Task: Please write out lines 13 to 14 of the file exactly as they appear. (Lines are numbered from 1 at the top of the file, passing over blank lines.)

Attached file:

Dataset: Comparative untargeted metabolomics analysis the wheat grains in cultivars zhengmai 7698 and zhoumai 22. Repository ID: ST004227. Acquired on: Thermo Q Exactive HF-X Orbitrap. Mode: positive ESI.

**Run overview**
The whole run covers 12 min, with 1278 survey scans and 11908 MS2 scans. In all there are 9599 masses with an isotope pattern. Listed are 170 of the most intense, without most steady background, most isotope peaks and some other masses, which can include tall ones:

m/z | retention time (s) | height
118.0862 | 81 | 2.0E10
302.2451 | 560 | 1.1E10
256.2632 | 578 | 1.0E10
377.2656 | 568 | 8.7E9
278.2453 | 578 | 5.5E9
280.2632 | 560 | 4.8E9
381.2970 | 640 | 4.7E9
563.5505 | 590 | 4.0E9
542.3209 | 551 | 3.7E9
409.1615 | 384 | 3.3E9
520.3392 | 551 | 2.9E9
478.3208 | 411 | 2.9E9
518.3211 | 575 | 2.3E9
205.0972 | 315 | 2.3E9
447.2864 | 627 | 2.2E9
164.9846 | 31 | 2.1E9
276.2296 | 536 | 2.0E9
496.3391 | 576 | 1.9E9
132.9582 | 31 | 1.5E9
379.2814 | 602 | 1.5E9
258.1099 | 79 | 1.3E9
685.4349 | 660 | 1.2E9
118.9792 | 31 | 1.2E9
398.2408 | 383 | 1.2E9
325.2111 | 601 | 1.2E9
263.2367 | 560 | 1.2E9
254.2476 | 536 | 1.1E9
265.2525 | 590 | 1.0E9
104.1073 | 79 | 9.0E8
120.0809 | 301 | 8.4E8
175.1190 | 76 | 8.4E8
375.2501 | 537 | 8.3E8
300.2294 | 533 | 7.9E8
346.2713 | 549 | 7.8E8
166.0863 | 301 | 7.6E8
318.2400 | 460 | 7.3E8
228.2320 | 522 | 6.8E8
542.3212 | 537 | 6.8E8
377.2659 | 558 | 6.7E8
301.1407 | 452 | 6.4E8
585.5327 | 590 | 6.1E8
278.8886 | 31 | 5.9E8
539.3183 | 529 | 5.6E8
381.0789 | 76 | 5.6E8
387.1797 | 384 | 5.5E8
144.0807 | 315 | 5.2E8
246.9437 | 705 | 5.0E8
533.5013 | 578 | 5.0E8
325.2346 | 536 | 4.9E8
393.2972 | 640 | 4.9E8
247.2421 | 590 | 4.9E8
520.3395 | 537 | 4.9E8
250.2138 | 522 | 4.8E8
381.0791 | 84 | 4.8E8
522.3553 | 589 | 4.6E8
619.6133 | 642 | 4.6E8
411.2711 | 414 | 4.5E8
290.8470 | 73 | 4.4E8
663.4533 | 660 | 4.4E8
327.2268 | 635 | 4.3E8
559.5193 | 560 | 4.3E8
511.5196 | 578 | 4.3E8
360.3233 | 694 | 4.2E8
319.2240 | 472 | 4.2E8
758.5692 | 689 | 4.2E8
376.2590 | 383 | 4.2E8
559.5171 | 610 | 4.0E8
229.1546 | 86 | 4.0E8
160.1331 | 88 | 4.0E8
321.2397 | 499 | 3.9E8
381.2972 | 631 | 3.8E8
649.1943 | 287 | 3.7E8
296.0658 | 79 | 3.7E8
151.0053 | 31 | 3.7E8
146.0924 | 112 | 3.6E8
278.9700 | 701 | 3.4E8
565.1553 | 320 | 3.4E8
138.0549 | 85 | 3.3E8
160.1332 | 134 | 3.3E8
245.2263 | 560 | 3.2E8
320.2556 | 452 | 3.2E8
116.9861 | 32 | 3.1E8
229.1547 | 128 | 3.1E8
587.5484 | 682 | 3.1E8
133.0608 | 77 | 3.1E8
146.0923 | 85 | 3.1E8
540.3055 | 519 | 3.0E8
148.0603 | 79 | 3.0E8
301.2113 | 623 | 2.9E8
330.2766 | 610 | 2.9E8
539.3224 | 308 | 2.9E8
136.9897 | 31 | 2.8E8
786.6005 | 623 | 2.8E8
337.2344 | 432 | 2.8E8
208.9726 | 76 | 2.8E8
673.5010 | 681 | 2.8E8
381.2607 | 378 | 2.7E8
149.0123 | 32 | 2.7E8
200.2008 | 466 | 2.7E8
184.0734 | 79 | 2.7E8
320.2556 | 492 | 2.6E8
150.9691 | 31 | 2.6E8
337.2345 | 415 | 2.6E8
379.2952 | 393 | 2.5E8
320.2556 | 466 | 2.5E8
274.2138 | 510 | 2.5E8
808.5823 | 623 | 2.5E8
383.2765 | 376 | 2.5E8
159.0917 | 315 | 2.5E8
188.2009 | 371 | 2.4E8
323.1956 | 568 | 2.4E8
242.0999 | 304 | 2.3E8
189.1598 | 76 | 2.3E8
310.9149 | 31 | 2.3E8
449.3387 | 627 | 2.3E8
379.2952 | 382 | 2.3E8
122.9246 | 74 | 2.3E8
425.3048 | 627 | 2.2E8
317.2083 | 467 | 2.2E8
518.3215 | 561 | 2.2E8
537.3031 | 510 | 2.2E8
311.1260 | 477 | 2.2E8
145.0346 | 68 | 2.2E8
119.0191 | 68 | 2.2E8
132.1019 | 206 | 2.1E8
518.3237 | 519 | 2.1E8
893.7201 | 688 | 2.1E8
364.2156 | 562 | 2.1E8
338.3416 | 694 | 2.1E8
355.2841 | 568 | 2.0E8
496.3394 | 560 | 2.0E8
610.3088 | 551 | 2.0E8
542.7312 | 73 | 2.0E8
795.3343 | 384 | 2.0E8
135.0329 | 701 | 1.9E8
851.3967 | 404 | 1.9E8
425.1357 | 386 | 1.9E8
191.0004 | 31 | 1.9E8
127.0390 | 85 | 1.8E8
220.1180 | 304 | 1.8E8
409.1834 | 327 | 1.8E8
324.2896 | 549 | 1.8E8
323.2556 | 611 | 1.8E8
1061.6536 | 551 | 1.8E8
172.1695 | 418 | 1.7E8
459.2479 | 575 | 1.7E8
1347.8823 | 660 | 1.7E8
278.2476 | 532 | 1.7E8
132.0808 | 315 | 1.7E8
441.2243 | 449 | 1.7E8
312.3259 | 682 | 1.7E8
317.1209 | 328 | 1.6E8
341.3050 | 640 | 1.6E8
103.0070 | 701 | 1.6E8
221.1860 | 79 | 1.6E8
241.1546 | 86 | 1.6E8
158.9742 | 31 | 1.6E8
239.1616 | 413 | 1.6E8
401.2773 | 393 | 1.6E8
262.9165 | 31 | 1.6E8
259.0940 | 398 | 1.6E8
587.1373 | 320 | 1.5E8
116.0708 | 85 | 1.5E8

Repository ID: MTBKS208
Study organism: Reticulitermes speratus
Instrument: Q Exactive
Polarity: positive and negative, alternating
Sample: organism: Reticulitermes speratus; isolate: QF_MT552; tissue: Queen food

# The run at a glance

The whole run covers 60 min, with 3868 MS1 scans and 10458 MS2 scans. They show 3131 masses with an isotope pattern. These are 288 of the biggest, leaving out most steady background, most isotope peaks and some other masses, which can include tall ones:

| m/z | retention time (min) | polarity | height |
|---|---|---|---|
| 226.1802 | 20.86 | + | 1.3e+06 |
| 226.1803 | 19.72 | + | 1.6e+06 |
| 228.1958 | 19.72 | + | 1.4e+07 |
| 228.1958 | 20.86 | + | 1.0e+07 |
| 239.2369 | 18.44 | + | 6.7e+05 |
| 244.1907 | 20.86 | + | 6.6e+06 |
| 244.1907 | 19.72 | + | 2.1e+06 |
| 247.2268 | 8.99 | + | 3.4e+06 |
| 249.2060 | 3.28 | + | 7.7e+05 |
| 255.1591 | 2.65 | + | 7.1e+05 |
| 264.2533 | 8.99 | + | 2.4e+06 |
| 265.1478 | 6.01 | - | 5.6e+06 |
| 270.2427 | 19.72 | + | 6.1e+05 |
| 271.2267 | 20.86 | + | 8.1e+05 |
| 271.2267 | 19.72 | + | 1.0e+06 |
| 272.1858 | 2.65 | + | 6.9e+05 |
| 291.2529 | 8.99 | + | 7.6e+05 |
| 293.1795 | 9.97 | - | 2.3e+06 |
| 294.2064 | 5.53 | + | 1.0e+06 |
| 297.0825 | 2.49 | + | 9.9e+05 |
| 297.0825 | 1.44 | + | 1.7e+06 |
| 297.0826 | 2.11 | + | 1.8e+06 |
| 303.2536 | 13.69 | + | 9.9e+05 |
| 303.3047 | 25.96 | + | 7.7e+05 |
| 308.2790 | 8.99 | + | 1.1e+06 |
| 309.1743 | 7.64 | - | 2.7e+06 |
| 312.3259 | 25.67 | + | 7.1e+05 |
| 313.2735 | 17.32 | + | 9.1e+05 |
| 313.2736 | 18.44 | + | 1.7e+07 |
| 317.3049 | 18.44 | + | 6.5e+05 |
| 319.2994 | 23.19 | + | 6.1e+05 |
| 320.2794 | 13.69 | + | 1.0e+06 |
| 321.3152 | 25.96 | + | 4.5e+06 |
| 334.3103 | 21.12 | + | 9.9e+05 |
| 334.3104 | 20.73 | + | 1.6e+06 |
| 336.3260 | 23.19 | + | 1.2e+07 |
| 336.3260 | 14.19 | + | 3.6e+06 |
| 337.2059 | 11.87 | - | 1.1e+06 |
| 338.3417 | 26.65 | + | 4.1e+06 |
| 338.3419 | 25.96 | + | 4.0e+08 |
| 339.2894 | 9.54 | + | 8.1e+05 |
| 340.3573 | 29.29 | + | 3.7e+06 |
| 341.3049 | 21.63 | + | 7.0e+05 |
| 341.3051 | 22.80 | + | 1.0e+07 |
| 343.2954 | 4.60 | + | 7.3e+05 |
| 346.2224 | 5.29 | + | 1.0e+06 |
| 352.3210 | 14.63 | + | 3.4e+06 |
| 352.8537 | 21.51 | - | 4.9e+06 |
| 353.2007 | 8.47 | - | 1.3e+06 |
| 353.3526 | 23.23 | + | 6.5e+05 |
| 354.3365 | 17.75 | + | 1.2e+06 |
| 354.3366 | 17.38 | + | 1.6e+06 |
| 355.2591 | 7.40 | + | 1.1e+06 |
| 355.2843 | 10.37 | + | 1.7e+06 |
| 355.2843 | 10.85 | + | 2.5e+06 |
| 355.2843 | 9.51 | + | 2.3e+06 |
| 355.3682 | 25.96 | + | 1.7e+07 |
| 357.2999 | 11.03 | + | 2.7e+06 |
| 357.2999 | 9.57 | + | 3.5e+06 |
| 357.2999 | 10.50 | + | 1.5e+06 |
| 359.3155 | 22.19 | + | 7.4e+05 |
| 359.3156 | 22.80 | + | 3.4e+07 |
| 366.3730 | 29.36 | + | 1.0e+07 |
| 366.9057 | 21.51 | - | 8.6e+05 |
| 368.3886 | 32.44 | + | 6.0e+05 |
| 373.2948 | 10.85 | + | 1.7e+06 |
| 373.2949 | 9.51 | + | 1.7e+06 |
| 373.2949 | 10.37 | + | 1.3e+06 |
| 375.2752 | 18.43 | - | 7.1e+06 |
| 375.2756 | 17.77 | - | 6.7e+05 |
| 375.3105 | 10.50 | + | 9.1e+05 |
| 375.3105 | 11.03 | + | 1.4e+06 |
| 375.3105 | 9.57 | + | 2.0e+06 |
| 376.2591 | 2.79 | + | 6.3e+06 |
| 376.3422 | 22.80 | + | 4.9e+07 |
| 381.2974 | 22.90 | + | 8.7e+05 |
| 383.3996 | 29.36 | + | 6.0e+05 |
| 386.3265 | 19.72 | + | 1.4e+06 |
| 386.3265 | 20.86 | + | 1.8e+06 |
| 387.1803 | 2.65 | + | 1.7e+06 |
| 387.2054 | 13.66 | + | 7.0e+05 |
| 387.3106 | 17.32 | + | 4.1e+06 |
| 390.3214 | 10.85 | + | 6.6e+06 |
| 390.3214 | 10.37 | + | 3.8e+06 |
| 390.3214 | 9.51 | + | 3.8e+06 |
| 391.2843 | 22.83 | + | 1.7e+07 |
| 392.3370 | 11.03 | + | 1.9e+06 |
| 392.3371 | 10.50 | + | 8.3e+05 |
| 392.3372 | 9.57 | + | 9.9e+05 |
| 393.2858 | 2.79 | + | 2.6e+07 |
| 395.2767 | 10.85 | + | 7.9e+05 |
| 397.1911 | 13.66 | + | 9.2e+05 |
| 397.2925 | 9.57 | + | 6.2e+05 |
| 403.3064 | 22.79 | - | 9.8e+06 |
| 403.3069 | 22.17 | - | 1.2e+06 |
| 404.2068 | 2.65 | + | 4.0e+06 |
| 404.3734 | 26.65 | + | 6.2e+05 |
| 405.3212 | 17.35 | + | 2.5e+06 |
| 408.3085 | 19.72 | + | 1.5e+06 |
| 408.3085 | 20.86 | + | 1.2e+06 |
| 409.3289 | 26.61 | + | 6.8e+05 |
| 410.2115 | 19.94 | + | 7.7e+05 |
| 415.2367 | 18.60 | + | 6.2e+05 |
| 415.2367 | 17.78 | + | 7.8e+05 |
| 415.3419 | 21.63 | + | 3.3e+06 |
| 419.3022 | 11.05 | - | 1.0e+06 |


542.3209 | 551 | 3.7E9
409.1615 | 384 | 3.3E9